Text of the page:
Can Automated Software Testing Save Time and Money for My Program?
In almost every blog, we make the case that Automated Software Testing improves the quality of software programs. But before launching an Automated Software Testing effort, it is prudent to develop a preliminary estimate of the projected time and cost savings that would result.
In our experience, it almost always makes good business sense to implement automated software testing on applications that consistently undergo regression testing. These projects usually have a standard set of test procedures that is repeated with each delivery. Additionally, these same tests need to be run across multiple configurations. Here’s an example based on our experience with regression testing: a test scenario with multiple data inputs that previously took three days to execute manually was run in less than an hour after automation. And the project benefitted from this time reduction each time the test was rerun.
When calculating the savings—or potential savings—for an automation effort, it is most helpful to have records of the time and manpower involved in previous manual testing efforts. Because development teams don’t always retain this history, it is sometimes challenging to calculate the exact time savings once automation is introduced. When that is the case, the best alternative we have found is to meet with the test team and reconstruct the historical data as accurately as possible.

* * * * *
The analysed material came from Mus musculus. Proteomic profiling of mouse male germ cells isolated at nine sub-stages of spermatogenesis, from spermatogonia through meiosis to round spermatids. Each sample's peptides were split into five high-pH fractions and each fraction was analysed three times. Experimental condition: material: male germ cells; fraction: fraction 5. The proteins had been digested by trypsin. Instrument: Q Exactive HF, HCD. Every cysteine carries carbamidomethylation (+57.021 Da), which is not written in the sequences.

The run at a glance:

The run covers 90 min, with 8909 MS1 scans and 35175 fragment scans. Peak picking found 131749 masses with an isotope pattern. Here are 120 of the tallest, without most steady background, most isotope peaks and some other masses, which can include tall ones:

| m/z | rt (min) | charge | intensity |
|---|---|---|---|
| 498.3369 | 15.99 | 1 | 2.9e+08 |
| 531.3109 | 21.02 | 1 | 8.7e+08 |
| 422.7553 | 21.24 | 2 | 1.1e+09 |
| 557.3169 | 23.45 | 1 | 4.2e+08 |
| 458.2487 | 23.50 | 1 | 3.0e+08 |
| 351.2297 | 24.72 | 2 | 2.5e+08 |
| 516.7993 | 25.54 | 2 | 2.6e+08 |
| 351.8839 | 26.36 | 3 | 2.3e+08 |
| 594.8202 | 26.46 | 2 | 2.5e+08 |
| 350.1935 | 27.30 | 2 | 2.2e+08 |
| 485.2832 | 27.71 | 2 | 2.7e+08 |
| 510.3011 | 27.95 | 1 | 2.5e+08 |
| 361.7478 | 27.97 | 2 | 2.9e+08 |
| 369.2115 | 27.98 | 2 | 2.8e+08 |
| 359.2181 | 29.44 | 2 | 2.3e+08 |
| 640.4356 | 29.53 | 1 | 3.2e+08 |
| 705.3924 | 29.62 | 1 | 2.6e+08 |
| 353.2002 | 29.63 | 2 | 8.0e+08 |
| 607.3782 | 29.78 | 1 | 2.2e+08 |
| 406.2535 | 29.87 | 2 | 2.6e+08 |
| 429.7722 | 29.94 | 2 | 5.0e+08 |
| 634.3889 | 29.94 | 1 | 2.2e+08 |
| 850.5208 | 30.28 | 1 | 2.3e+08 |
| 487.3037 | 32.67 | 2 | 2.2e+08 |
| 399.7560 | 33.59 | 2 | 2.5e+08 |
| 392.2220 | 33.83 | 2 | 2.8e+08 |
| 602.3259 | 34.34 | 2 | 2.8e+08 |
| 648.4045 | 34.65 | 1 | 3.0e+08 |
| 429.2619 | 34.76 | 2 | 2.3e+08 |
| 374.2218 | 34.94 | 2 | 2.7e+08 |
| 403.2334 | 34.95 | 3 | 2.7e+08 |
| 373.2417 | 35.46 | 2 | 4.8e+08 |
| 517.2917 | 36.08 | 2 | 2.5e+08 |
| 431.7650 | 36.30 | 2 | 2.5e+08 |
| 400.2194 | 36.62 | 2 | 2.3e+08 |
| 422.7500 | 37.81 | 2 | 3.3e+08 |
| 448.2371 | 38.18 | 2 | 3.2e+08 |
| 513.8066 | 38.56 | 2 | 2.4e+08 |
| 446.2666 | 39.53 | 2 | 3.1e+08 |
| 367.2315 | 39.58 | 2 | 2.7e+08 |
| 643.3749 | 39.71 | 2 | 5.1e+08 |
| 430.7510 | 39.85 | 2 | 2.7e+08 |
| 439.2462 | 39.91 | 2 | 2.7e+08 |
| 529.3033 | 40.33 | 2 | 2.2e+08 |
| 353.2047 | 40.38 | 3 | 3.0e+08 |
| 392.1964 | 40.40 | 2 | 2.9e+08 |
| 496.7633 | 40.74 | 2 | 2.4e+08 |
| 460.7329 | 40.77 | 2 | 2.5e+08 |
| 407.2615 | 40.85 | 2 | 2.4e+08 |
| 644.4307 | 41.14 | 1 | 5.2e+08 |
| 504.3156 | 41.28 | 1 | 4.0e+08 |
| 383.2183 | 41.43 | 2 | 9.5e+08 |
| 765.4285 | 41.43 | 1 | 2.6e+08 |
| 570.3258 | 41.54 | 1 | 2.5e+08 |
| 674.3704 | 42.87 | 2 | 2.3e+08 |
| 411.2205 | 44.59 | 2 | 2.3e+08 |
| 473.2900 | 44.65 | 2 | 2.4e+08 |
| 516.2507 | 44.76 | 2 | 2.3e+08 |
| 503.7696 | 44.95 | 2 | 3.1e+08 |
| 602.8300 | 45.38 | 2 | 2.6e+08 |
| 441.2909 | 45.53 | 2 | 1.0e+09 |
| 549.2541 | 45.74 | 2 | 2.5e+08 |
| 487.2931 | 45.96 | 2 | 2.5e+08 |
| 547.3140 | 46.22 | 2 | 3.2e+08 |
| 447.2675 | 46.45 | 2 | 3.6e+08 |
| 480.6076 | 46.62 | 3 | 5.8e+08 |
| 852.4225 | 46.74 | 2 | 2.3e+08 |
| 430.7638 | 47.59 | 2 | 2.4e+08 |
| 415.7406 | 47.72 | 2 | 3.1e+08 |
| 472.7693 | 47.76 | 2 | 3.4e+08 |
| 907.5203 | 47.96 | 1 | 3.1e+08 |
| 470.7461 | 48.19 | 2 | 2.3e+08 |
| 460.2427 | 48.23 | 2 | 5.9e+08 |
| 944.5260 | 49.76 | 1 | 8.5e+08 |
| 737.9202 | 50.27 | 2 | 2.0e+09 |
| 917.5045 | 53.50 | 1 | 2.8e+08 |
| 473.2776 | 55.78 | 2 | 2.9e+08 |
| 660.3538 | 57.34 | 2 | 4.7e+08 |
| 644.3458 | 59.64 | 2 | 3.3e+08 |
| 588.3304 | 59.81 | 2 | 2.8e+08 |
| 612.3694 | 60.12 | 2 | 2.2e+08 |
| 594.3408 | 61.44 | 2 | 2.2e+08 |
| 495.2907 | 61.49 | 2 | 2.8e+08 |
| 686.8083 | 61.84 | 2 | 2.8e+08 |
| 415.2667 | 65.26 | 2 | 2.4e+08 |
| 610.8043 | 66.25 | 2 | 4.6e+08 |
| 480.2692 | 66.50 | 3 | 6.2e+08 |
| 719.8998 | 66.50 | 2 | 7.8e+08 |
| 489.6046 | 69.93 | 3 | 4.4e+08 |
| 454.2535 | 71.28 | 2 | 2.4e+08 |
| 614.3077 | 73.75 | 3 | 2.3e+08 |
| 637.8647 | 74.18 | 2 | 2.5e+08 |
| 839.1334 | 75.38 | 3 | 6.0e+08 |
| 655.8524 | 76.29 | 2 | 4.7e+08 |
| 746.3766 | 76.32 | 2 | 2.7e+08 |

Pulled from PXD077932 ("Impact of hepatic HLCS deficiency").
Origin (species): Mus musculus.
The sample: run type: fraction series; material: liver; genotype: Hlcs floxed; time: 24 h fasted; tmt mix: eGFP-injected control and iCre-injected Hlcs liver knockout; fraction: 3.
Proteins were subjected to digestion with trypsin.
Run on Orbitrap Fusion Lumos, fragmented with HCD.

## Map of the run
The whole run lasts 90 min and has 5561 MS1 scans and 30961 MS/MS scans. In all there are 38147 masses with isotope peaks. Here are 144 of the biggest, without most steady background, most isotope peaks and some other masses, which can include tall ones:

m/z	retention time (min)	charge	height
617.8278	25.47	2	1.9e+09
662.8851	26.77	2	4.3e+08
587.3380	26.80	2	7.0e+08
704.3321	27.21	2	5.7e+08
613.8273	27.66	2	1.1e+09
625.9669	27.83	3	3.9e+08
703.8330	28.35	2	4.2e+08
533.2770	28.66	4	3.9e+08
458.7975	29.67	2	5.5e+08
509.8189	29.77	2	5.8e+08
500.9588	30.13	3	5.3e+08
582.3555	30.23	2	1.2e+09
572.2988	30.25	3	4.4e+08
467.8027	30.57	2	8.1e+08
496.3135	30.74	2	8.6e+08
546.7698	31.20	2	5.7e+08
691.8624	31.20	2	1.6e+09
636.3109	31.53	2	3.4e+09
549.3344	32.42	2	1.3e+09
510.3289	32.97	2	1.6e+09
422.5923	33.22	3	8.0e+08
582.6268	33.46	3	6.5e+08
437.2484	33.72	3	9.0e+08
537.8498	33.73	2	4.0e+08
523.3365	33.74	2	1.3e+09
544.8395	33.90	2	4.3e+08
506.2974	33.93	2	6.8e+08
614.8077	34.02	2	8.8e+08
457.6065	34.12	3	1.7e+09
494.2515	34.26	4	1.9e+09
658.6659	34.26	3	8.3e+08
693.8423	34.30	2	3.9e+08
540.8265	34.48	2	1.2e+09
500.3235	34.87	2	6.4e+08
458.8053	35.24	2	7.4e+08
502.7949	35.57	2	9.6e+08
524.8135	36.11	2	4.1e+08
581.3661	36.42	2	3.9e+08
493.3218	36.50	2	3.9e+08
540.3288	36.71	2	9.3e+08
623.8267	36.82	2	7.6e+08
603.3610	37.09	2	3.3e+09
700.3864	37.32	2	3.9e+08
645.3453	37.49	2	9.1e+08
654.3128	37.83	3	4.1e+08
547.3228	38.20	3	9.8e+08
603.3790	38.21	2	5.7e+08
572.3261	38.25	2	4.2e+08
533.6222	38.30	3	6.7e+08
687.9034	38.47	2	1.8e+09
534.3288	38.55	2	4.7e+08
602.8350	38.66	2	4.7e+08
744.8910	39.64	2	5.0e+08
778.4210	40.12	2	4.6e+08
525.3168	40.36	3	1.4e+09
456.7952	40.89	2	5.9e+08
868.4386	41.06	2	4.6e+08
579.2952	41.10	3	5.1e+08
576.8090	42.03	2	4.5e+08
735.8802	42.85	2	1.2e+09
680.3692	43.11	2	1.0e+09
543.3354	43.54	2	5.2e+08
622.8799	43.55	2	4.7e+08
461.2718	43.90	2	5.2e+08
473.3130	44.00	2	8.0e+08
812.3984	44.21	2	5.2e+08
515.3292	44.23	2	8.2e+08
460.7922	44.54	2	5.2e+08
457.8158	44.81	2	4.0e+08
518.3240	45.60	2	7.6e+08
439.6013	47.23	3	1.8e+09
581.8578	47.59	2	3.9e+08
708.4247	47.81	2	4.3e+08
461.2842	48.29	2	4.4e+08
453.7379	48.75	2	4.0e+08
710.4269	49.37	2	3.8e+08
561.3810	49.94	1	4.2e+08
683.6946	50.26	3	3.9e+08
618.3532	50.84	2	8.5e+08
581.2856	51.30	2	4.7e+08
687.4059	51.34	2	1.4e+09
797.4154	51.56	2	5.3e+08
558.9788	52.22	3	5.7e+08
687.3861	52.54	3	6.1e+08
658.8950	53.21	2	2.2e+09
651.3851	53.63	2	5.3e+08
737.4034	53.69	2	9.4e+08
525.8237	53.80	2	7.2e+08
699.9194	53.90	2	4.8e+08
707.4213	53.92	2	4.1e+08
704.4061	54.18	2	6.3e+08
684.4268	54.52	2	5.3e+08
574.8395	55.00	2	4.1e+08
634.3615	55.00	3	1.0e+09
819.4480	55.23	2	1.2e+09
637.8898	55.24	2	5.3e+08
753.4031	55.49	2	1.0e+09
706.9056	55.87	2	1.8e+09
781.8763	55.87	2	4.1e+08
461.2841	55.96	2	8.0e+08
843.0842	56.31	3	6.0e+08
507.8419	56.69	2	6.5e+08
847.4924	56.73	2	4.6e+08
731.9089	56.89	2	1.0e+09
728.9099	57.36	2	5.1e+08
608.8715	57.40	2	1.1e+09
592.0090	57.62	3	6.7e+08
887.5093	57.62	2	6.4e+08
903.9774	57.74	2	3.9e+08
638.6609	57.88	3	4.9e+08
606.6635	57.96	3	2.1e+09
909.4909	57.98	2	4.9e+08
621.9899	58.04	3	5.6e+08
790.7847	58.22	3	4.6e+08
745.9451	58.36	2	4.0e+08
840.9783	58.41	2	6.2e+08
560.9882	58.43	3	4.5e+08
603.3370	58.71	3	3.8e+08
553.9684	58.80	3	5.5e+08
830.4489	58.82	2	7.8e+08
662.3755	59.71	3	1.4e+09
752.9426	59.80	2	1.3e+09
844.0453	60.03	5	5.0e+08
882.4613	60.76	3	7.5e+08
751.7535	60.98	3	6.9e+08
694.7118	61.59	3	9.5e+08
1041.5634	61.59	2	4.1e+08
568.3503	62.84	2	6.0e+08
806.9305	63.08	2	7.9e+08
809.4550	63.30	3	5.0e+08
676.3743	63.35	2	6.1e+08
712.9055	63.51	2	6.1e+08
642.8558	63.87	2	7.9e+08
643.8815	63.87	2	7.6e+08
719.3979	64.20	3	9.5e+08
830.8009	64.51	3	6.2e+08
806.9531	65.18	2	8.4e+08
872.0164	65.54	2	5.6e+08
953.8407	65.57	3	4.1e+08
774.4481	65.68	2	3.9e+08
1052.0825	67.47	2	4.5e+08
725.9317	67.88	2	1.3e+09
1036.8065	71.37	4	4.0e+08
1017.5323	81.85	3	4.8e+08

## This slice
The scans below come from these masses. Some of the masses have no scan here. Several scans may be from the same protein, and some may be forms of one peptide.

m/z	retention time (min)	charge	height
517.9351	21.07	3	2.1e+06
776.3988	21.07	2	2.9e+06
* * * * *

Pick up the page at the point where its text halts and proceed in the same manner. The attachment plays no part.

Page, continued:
Test teams usually have a pretty good idea how many people were involved in previous test efforts, how long individual tests took to run, and how frequently tests were repeated. Based on this information, it is possible to develop estimates for the time and effort associated with manual testing. Once automation is introduced, and cost calculations are in hand, this information can be used to create a metric by which to evaluate similar future projects.
Some projects have mitigating factors that prevent initial time and cost savings. These may include: new test programs, less mature test processes, and teams of testers who are brand new to automation. If facing these or similar circumstances, the first few automated test runs may be more protracted than the future ones will be. It is also important to weigh whether or not automation is implemented with a reliable product or with a proven partner.
This is an overview on estimating the potential time and cost savings provided by automated software testing. Basically, it is a simplified Return on Investment (ROI) summary. A previous blog, Making the Business Case for Automated Software Testing, also addresses automation from a business perspective. Future blogs will go into more detail on this topic. Stay tuned!
Some information taken from: Dustin, Elfriede, Thom Garrett, and Bernie Gauf. Implementing Automated Software Testing: How to Save Time and Lower Costs While Raising Quality. Upper Saddle River, NJ: Addison-Wesley, 2009. This book was authored by three current IDT employees and is a comprehensive resource on AST. Blog content may also reflect interviews with the authors.